Which Joe gave his name to ‘sloppy joes’? We look at five interesting sandwiches and their lexical origins.
A honking sound produced by, or like that produced by, a car horn:‘the gentle parp of a military band’
- ‘The jabbering combination of parp and pulse and the sheer textural diversity of the piece make for a transcendent 30-minute finale.’
- ‘The quirky ‘Jump’ is a massive improvement on ‘Fly Or Die’, all harpsichord synth parps, funky bass, and teenage runaways phoning home.’
- ‘A parp of a sax here, flute flaring as the choir harmonises - there is no rush.’
- ‘It is an album of light - numerical opener ‘Modern Music’ starts with a rude sax parp, and ‘No Satisfaction’ has a pleasant gusty chug.’
- ‘‘Leaving town’ is an ominous return to the fray, hollow like vocals reminiscent of Nick Cave top acoustic guitar swirls, parps of harmonicas and littered with pregnant pauses that belie an icy charm comparable to early Bad Seeds outings.’
- ‘A loud parp and subdued groan from a cubicle to my left highlighted the need for such smothering background noises.’
- ‘Disco beats and falsetto vocals nestled up to squelchy parps and ghost noises, and all to an accompaniment of flashing light-sabres.’
- ‘A melodic first cousin of ‘She's The One’ it carries Robbie's indelible seal of arms-aloft pop and is punctuated by big brass parps and stirring keys.’
- ‘The ghost-horn groove of ‘One of Us is Dead’ gets all metaphysical and Sixth Sense on us, the altered brass parps falling in line not like a dream whilst sleeping but like a dream whilst dead, if one can imagine such a thing.’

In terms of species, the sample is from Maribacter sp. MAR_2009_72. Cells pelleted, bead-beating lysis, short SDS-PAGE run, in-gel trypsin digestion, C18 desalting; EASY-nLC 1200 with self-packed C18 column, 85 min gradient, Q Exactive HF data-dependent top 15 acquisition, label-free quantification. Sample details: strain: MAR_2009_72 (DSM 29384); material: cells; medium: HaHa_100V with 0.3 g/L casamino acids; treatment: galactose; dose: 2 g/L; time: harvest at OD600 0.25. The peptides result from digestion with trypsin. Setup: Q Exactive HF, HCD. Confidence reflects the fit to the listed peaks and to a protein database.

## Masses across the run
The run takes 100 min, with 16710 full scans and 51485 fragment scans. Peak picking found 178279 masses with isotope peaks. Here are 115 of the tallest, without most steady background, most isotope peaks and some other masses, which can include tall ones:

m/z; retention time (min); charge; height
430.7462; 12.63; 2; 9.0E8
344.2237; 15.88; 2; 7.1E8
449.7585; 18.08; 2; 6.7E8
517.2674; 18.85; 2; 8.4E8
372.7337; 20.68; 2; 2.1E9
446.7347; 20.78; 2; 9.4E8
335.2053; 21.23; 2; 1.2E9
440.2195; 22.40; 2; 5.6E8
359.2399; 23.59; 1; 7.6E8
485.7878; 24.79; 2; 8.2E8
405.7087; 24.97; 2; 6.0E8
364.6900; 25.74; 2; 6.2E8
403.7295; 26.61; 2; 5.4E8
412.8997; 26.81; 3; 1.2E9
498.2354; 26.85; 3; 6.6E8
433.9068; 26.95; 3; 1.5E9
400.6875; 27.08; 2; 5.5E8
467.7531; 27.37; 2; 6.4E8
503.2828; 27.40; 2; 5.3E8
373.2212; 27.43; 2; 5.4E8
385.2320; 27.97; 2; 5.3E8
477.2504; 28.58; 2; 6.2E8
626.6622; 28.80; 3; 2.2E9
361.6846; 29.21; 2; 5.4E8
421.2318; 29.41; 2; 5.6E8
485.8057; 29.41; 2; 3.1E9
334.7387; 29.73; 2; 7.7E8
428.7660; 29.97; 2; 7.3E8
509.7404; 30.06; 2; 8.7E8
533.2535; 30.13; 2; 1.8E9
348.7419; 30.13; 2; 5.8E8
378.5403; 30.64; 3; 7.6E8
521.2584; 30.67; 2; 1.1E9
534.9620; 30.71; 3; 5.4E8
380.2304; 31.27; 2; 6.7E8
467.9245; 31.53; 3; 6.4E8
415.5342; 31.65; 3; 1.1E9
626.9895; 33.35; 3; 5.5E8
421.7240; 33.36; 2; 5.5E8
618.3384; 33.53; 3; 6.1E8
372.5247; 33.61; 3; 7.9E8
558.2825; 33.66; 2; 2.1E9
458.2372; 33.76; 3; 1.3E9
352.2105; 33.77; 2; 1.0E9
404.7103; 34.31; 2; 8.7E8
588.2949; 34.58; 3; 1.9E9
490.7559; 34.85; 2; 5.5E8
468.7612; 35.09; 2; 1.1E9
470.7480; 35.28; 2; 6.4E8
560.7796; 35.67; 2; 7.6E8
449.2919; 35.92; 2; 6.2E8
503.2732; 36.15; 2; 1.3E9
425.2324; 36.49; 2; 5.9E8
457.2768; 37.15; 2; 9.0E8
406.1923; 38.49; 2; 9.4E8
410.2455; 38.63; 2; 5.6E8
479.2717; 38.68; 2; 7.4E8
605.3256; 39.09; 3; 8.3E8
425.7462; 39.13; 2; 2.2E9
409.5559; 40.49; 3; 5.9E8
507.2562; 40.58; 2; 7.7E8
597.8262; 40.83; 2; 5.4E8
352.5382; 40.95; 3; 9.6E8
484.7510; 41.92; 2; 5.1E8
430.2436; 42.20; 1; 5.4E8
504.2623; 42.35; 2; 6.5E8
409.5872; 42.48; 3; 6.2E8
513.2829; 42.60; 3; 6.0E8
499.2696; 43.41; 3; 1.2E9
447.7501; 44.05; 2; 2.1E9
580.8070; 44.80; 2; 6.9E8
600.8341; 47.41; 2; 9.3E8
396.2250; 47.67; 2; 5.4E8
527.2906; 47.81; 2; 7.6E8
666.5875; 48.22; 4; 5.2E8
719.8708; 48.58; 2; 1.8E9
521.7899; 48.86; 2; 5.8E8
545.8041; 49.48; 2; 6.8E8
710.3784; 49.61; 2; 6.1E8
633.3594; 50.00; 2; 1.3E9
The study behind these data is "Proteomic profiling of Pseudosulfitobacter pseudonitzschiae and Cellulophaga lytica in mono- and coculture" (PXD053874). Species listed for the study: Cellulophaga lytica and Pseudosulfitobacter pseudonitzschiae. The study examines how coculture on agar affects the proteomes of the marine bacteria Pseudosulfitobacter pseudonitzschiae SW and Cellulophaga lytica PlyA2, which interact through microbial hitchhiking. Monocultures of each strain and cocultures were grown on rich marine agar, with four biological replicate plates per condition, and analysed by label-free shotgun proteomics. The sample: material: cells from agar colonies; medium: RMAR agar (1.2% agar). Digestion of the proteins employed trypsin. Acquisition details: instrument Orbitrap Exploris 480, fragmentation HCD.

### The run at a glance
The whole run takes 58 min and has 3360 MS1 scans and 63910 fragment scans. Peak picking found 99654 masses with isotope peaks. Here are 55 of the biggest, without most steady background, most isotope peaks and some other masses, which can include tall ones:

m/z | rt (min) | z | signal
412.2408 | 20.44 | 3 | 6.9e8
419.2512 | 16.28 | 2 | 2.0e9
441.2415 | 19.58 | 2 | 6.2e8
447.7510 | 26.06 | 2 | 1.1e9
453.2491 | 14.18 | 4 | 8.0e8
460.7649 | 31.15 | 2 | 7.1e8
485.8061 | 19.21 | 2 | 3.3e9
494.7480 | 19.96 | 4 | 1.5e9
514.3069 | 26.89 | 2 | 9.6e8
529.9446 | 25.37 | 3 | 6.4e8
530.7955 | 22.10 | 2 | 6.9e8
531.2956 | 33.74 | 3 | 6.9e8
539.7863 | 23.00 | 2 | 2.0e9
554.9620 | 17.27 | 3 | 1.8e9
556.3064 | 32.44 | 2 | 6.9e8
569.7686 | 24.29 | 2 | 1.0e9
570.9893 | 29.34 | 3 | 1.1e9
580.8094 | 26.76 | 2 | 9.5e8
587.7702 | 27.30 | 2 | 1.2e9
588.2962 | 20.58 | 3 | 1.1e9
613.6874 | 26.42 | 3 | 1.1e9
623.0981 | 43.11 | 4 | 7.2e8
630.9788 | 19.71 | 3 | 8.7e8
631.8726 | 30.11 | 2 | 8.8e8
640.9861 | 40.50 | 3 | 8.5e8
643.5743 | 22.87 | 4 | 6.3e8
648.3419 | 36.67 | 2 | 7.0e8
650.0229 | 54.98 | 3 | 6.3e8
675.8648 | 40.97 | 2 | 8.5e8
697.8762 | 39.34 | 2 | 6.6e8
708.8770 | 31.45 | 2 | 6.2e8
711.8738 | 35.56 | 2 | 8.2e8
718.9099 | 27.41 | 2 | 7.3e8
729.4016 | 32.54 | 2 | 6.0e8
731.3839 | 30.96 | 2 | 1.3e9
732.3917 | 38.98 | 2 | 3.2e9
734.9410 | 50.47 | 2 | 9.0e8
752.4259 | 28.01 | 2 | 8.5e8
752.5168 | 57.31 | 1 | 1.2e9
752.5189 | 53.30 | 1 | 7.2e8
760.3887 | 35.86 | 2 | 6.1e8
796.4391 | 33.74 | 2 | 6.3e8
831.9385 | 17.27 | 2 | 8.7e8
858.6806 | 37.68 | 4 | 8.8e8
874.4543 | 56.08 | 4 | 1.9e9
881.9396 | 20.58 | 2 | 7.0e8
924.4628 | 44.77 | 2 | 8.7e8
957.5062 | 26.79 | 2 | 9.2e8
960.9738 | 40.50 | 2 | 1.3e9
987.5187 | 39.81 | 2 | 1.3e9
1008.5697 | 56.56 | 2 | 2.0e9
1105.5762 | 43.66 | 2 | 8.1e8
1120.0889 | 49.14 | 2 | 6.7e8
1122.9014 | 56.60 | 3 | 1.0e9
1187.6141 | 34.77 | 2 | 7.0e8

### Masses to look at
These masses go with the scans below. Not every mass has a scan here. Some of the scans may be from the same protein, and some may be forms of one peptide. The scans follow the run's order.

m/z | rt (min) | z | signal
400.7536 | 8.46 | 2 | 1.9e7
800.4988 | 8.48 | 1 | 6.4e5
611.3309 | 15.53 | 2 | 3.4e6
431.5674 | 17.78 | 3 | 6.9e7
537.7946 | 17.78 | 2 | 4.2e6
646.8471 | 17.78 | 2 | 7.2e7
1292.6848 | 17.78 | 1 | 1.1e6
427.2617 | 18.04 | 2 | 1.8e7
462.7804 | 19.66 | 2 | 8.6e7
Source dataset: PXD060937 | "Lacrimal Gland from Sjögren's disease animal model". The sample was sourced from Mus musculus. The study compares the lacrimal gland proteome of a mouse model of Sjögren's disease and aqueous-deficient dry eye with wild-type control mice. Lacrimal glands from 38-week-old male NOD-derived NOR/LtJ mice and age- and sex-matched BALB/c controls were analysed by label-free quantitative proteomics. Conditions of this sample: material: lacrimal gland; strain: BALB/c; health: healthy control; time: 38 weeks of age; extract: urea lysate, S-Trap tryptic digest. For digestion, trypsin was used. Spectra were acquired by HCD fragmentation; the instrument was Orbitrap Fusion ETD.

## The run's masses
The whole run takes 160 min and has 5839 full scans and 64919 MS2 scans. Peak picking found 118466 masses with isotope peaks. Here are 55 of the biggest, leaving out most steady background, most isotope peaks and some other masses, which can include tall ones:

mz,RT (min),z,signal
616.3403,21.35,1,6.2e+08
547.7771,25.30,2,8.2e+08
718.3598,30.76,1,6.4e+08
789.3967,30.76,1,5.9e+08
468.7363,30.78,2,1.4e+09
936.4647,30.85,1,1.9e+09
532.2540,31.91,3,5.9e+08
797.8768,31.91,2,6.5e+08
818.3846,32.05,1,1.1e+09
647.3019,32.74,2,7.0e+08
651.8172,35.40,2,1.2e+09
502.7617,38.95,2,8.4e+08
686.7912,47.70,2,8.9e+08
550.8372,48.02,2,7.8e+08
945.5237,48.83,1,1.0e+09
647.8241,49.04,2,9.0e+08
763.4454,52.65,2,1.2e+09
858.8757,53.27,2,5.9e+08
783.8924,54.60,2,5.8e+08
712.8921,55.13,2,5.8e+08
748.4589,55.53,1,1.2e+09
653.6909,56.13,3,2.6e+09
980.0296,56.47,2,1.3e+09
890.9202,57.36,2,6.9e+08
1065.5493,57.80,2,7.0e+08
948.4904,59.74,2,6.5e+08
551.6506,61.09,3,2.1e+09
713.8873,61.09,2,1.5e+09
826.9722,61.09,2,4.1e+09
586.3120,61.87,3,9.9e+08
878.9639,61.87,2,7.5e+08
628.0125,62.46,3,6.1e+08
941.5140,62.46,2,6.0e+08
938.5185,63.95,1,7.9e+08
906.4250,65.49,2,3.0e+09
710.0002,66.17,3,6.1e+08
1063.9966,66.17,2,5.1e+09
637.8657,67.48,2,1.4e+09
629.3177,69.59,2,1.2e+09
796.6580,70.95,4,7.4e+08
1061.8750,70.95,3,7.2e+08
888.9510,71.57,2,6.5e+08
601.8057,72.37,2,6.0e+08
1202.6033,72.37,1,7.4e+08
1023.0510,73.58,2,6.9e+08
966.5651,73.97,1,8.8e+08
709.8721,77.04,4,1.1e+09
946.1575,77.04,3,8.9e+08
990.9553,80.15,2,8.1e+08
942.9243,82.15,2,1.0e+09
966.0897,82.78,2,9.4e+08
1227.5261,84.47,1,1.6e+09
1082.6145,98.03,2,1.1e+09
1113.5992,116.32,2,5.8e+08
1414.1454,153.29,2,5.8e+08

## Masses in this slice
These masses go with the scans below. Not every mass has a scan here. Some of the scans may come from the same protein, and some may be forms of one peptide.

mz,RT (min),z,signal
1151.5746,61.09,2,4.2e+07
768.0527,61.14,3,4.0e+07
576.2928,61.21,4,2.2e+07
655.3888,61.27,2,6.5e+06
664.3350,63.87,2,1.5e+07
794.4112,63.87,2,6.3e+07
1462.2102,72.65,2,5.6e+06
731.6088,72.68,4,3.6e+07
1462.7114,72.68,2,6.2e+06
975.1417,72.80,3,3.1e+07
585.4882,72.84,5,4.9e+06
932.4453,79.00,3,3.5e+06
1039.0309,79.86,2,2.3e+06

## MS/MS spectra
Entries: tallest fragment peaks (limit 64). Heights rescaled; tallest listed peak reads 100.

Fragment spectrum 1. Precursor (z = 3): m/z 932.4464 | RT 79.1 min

- ‘A couple of parps and he'd had enough, leaving me to savour the spoils of victory.’
Make a honking sound:‘the organ parped into the Bridal March’
- ‘I'd managed to put the racket the England band is making out of mind, but Jen Welch mentioned it in passing and now all I can hear is their incessant parping and clanging.’
- ‘None of them wastes time parping on about vague ‘returns on investment’.’
- ‘Britpop, on the other hand, isn't just dead but a festering zombie corpse, its ribcage dangling out of its chest, unmercifully massacring every Quadrophenia revivalist and ill-advised brass section left parping in its wake.’
- ‘At least I think it's the whistle; it could be the sound of the steam parping out of my ears thanks to the performance of this computer.’
- ‘Another boat went past, bigger, the other way and parped loudly.’
- ‘I may not be entirely serious here, and the Old Cricketer's writing style can boom and parp after a while, but one thing is heartfelt.’
- ‘And the best way to help this is, when someone else on the road does something unpredictable, then you may parp, shout or gesticulate at them.’
- ‘Then again the French whistler parped so much he could have beat out a samba.’
- ‘Nothing is left alone, as strings sigh, saxophones parp and cellos moan on Lerche's quest to shove everything into this pop odyssey.’
- ‘Pipes parp in a some distorted guitar which builds up alongside a twinkling xylophone amid the tones of meandering strings.’
- ‘The teams are out and listening to the Champions League tune parping out of Old Trafford's tinny PA.’
- ‘Let the lyres of joy be heard across the land, let nymphs cavort on the greensward of happiness, let angels parp their trumpets of glee, let… etc etc etc.’
We take a look at several popular, though confusing, punctuation marks.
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The definitions of ‘buddy’ and ‘bro’ in the OED have recently been revised. We explore their history and increase in popularity.